Shortage of Helium Means What for Science?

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There is a global helium shortage and not enough people know about it. Recently, Party City has announced that they are closing 40 stores with partial cause from the helium crisis. This announcement was a relief for scientists, hoping that the public and government would start paying closer attention to the issue at hand.

Scientist Mark Elsesser via NBC gave a little run down to help people understand:

“Helium is used in MRIs, it’s used in nuclear magnetic resonance, and the semiconductor industry uses a lot of helium. Because of a helium shortage, some important experiments are being forced to shut down. The development of some drugs is being impacted. We’re losing time in research efforts.”

Scientists have been issuing warnings for years about the earth’s diminishing helium supply, but it is only now getting mainstream exposure. This year, the American Physical Society stated that addressing the helium crisis is one of their top priorities.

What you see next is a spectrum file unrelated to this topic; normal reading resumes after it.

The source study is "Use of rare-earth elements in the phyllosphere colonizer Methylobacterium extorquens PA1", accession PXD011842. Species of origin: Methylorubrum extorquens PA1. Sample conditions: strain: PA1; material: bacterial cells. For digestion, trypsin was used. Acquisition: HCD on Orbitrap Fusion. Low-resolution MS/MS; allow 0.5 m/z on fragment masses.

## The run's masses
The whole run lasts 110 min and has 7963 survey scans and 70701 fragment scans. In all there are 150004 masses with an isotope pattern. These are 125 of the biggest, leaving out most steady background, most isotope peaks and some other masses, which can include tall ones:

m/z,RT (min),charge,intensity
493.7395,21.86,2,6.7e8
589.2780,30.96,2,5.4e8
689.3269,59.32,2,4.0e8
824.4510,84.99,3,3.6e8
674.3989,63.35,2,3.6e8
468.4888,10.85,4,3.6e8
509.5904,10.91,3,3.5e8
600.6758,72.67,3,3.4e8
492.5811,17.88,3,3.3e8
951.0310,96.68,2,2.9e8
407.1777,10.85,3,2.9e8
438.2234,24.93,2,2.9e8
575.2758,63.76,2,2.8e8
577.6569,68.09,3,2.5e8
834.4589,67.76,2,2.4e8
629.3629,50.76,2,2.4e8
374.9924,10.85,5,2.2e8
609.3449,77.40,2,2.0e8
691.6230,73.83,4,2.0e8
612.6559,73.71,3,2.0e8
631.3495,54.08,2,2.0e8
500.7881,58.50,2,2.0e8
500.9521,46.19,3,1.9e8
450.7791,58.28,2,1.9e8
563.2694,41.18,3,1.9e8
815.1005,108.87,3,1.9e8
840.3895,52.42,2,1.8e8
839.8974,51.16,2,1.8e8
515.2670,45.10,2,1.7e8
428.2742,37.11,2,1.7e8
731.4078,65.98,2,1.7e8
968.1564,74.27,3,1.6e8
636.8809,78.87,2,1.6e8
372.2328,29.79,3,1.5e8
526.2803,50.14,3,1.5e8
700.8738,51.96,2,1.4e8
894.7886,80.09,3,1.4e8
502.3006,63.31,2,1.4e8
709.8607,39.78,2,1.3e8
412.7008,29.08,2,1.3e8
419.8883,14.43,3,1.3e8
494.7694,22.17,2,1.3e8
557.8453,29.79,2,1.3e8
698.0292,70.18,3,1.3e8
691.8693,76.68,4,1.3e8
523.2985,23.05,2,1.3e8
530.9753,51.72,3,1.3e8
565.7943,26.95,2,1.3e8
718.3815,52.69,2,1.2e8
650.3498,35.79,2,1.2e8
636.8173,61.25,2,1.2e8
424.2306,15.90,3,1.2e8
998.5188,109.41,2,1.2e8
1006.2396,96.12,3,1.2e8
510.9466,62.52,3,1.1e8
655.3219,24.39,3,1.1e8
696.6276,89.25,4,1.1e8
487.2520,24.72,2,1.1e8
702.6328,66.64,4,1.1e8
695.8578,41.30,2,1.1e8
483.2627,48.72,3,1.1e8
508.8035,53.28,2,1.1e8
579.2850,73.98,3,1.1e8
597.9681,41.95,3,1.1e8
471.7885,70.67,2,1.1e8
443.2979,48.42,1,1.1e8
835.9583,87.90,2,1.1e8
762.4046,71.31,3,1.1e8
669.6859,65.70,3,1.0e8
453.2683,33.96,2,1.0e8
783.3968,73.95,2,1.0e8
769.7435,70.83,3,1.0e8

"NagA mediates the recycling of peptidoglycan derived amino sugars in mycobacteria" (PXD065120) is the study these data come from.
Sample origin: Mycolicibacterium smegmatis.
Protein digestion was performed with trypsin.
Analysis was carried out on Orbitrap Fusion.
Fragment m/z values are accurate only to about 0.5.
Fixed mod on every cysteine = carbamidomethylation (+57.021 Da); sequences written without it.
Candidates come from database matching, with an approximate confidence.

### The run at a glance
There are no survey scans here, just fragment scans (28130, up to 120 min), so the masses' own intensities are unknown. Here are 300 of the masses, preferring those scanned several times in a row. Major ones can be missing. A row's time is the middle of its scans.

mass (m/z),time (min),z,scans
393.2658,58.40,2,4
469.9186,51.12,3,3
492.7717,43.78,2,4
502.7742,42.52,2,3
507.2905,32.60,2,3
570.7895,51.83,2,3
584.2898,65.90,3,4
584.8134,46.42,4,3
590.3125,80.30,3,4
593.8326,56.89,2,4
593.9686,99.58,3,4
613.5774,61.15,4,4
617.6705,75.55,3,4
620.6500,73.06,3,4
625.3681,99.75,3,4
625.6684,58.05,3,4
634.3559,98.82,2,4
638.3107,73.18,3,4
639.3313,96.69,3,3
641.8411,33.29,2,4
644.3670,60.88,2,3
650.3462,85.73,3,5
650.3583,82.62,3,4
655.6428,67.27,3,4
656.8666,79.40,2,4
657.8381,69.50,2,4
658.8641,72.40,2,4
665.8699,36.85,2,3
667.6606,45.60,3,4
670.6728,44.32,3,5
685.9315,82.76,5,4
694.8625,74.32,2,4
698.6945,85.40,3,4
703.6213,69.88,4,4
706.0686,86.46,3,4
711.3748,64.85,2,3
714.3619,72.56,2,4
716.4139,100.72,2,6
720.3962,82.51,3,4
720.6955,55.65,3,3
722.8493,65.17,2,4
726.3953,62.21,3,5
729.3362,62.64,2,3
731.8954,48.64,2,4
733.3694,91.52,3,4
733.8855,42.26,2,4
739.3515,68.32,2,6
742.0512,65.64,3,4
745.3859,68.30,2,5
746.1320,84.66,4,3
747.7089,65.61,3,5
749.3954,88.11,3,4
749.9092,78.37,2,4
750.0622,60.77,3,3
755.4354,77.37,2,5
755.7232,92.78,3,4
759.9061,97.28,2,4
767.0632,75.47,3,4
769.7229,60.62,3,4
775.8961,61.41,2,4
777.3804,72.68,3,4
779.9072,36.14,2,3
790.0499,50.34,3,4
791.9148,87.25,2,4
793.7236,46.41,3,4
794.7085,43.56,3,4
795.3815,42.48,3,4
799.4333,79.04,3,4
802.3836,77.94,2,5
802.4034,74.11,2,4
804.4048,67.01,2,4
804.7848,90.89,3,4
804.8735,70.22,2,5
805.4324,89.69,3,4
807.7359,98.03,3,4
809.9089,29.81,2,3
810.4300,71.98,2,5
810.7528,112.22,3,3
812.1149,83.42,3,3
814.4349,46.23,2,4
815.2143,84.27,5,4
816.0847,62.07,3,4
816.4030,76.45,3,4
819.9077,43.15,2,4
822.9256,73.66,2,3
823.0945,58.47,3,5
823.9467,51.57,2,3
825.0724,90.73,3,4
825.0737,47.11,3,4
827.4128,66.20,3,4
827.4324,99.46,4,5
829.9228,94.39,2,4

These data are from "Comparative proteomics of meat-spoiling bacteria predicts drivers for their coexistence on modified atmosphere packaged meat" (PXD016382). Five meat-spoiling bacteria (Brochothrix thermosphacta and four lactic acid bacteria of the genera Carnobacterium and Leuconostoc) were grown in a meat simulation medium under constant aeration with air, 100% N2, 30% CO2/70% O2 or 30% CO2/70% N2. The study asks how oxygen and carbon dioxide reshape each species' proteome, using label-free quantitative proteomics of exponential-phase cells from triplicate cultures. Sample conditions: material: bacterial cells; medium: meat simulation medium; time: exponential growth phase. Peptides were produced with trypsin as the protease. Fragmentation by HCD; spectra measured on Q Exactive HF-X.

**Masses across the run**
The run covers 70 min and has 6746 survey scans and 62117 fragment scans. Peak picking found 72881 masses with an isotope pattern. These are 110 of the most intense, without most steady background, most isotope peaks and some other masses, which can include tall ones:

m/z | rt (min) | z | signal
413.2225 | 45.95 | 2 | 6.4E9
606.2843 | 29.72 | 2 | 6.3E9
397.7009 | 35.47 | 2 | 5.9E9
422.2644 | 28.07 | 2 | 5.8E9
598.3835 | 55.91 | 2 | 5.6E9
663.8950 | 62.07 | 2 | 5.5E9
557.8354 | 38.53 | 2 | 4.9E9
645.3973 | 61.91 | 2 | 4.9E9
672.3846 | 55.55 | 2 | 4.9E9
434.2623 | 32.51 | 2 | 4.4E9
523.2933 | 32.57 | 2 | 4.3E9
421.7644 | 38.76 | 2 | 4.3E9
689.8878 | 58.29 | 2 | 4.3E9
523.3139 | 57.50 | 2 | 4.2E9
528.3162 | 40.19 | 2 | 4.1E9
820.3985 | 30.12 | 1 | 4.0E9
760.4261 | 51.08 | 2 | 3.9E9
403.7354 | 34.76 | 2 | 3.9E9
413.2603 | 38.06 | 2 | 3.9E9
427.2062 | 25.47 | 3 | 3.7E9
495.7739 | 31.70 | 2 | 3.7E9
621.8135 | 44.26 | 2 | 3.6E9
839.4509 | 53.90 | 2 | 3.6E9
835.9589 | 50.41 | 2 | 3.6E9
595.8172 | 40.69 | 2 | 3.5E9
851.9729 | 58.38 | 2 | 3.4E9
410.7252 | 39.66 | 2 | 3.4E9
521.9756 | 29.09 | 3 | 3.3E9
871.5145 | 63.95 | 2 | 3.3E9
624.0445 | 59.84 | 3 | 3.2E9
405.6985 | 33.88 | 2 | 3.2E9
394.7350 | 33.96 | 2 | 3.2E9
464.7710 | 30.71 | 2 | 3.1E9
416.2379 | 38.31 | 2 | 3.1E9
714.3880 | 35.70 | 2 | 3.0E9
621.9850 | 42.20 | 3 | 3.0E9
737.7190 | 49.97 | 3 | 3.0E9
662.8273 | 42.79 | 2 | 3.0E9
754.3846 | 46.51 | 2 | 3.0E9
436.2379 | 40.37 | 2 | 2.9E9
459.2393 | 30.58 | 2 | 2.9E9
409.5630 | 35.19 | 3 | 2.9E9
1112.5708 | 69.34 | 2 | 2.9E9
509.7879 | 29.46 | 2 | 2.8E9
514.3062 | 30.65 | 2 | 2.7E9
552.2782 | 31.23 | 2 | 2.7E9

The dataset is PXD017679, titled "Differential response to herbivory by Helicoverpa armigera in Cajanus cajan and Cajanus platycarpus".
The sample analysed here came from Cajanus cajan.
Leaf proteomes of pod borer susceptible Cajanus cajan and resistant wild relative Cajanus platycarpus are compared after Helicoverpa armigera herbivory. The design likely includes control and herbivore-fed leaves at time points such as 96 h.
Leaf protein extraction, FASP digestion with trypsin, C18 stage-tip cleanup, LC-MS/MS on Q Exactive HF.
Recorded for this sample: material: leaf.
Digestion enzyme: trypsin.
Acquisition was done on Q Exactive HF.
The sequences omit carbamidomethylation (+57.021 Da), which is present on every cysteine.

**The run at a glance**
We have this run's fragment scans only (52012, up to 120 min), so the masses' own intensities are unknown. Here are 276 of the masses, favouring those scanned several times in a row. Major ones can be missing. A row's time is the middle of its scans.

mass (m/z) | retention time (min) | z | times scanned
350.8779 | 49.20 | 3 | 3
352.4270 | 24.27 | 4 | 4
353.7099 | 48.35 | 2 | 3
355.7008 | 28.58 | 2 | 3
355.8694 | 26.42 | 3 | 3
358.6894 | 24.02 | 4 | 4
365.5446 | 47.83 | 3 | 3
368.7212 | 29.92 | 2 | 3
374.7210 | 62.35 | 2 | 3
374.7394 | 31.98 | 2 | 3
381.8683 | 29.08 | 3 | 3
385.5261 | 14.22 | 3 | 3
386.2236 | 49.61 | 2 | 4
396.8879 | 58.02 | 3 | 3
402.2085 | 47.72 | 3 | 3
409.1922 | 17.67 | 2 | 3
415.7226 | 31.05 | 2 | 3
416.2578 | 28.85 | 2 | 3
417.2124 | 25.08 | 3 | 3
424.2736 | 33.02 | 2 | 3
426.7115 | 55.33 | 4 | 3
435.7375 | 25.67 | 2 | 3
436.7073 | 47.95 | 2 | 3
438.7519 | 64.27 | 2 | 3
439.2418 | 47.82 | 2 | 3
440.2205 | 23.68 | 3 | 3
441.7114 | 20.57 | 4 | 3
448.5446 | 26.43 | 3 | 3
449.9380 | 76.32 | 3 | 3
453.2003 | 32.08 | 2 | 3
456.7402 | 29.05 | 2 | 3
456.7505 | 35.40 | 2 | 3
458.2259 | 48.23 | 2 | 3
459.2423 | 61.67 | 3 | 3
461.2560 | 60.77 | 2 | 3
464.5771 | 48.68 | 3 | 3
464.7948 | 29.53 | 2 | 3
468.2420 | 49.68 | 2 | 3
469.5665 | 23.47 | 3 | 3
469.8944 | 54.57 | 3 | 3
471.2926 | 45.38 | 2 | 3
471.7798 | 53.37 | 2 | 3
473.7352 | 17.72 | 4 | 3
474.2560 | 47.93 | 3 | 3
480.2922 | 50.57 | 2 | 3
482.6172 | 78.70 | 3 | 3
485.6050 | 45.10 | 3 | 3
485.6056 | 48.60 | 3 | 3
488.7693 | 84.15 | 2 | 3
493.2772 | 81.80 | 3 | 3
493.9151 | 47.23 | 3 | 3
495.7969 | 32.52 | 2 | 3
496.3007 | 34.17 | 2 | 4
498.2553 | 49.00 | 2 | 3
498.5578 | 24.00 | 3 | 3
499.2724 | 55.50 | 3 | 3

Liquid helium is also the coldest substance in the world, plummeting to minus 450 degrees Fahrenheit when expanded- almost as cold as outer space. A bath of liquid helium can prevent irreparable damage in special types of scientific research equipment, like superconducting magnets that are used for experiments related to the development of pharmaceutical drugs.

Although helium is the second most prevalent element in the universe, most of it dissipates into the earth’s atmosphere. The fields of helium that have been located around the world are difficult to trap and store. Because it is so light, it easily escapes. The world’s only two reliable sources of helium left are Qatar and Algeria.

The short supply has caused helium prices to skyrocket from $5 per liter a decade ago to the current price of $100 a liter.

To remain optimistic, there are reports of a new helium field in Tanzania and Russia is hoping to become a supplier of helium by 2021.